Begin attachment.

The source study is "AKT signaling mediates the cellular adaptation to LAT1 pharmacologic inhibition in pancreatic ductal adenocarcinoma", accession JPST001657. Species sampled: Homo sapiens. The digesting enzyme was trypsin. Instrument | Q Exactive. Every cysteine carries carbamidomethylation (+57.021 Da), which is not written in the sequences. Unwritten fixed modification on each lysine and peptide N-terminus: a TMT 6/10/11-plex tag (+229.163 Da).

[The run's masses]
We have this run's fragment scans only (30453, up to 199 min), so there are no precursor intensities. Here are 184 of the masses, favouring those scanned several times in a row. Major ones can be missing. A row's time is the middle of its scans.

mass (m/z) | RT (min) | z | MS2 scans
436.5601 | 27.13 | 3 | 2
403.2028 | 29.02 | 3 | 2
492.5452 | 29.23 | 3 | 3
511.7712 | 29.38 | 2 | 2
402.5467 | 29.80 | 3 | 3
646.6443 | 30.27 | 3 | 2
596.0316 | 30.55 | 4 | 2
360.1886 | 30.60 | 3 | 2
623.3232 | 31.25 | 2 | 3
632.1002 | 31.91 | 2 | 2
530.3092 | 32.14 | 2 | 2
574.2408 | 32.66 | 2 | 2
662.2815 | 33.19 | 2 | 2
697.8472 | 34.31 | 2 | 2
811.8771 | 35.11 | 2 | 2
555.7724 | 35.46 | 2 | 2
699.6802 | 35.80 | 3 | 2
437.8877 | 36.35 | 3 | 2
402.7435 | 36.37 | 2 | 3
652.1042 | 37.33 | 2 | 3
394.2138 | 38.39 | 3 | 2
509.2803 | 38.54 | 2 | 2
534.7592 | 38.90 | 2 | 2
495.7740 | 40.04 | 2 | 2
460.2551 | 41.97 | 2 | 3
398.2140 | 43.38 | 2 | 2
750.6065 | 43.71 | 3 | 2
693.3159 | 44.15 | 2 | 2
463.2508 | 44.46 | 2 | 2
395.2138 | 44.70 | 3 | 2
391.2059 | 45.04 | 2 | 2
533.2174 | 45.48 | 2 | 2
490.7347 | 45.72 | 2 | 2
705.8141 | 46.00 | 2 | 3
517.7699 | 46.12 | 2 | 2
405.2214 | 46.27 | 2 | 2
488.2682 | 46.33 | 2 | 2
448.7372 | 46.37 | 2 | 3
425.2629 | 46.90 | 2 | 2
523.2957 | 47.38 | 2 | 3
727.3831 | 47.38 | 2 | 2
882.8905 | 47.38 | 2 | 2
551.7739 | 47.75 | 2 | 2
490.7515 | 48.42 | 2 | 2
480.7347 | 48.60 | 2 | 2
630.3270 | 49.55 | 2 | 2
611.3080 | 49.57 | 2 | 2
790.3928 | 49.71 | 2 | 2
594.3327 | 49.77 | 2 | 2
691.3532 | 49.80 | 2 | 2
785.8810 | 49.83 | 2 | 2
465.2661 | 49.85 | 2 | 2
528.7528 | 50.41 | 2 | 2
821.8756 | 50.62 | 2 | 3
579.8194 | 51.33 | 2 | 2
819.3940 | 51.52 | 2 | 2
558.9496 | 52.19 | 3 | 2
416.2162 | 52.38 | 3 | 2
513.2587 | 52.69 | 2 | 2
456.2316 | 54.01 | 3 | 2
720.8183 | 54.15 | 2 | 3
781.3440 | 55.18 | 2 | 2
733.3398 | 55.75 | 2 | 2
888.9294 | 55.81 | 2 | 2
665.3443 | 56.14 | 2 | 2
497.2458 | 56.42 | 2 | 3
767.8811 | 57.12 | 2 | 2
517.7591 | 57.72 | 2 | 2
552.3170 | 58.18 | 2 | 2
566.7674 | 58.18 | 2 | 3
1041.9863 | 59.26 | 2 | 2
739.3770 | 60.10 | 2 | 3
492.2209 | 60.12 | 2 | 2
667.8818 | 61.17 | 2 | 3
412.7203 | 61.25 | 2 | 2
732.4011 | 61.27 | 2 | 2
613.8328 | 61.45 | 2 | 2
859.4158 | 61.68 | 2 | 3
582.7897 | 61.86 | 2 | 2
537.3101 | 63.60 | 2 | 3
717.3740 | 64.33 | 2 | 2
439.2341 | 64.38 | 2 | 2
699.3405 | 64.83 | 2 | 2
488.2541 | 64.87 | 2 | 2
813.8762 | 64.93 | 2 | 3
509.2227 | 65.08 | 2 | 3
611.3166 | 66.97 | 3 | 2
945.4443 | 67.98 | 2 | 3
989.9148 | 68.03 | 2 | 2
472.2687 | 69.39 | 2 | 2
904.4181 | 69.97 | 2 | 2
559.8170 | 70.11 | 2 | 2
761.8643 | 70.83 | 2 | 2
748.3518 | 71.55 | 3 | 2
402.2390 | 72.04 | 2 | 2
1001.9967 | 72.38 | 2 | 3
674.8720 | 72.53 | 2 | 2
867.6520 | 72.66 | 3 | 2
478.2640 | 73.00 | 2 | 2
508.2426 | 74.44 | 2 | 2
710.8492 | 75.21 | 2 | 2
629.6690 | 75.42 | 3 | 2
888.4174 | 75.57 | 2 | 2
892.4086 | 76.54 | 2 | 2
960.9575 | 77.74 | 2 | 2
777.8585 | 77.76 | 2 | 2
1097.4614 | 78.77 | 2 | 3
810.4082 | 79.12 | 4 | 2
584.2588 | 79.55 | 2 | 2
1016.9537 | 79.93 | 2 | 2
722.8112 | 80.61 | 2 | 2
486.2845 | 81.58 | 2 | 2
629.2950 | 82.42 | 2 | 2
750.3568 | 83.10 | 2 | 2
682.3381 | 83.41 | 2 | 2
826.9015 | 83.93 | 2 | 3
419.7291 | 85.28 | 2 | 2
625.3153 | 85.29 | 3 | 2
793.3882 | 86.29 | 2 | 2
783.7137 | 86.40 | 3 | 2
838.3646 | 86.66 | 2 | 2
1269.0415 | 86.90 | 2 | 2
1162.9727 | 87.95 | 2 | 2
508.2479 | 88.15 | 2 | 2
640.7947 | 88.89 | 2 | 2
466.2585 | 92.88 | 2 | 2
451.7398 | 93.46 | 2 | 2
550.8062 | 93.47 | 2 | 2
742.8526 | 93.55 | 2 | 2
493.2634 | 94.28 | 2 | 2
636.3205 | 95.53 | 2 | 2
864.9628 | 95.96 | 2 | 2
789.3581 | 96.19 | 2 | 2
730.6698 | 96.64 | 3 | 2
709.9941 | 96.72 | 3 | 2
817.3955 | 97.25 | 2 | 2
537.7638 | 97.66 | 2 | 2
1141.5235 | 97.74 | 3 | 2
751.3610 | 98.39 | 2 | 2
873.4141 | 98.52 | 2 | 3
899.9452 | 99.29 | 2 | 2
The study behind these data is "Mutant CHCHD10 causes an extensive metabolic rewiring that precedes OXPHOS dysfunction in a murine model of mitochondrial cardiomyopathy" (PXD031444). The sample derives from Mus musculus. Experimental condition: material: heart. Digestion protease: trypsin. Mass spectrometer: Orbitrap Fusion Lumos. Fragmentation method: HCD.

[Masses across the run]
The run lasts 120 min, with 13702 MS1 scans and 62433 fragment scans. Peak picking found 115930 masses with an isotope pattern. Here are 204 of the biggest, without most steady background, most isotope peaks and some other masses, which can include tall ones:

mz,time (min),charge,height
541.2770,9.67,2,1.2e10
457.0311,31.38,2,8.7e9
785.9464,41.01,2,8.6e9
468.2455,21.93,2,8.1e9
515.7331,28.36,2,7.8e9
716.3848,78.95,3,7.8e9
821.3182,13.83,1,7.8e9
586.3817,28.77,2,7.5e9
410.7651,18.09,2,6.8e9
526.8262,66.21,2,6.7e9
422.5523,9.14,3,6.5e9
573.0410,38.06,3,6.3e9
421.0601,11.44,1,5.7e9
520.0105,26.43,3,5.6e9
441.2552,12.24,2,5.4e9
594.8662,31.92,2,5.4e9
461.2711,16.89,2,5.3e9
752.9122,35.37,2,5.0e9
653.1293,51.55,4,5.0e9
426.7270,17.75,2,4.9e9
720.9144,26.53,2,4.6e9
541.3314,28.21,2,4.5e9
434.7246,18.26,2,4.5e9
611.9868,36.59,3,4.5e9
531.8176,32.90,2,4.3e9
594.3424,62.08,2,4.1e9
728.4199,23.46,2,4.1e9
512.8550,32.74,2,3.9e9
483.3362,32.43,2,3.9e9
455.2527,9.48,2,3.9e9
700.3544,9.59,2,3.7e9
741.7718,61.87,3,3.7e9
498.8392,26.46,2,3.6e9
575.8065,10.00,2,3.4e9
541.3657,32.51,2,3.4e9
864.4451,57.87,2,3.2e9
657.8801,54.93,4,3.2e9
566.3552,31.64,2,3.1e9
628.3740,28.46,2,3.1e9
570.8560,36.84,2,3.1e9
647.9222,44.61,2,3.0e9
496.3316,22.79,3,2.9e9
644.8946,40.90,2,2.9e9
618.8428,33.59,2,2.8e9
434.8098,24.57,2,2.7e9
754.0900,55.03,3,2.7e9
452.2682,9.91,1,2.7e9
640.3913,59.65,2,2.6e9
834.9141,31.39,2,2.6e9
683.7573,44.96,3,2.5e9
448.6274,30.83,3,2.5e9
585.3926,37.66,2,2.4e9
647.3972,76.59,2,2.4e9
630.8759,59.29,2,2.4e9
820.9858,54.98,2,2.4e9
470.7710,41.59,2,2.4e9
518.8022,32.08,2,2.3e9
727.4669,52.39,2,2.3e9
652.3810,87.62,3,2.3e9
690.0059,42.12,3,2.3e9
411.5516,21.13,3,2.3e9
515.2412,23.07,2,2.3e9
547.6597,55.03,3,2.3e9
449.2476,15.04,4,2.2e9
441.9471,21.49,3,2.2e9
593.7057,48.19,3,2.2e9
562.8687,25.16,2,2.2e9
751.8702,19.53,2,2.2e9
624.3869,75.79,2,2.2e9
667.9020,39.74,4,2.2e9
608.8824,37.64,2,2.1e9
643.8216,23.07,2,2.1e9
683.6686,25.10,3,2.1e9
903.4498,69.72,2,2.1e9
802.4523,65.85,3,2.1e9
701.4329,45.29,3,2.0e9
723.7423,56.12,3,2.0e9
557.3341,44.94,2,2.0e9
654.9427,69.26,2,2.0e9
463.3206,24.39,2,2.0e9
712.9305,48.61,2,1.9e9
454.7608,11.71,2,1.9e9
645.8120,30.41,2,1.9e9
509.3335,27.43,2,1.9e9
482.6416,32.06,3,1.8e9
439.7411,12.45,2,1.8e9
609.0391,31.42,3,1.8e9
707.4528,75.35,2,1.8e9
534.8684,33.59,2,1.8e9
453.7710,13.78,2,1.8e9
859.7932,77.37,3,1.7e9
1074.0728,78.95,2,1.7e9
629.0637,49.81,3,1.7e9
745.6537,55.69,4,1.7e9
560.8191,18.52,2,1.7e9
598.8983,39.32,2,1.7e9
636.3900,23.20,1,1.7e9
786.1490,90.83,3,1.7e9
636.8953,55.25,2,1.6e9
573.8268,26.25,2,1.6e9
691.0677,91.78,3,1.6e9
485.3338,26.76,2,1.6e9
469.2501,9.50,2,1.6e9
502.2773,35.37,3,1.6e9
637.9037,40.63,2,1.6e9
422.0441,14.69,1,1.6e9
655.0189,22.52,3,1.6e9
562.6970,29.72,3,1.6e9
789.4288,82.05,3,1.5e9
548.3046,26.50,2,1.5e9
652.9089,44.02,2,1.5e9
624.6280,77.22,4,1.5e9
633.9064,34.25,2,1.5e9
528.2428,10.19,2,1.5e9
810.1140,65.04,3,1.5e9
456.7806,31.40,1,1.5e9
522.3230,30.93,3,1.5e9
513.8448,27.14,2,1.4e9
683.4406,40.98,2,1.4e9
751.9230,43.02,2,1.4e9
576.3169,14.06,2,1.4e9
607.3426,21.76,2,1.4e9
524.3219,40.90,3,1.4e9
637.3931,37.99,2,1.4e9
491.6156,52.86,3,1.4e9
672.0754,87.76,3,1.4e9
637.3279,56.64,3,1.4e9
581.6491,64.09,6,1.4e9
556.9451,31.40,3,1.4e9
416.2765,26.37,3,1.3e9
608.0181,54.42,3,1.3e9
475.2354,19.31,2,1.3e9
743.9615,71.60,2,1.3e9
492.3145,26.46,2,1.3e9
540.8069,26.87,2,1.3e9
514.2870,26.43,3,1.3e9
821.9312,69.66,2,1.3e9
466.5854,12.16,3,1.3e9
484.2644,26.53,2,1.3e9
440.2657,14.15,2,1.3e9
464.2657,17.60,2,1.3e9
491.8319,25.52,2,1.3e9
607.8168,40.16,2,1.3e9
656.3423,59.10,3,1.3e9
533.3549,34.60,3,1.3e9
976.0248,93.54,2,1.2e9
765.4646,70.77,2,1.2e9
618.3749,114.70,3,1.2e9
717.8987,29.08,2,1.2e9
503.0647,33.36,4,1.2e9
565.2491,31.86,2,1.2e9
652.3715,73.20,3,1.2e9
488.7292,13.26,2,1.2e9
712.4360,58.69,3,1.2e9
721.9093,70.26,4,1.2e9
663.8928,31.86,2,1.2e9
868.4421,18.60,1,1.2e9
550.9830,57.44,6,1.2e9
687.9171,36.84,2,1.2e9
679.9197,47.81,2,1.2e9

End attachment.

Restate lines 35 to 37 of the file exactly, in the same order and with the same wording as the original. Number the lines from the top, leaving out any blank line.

391.2059 | 45.04 | 2 | 2
533.2174 | 45.48 | 2 | 2
490.7347 | 45.72 | 2 | 2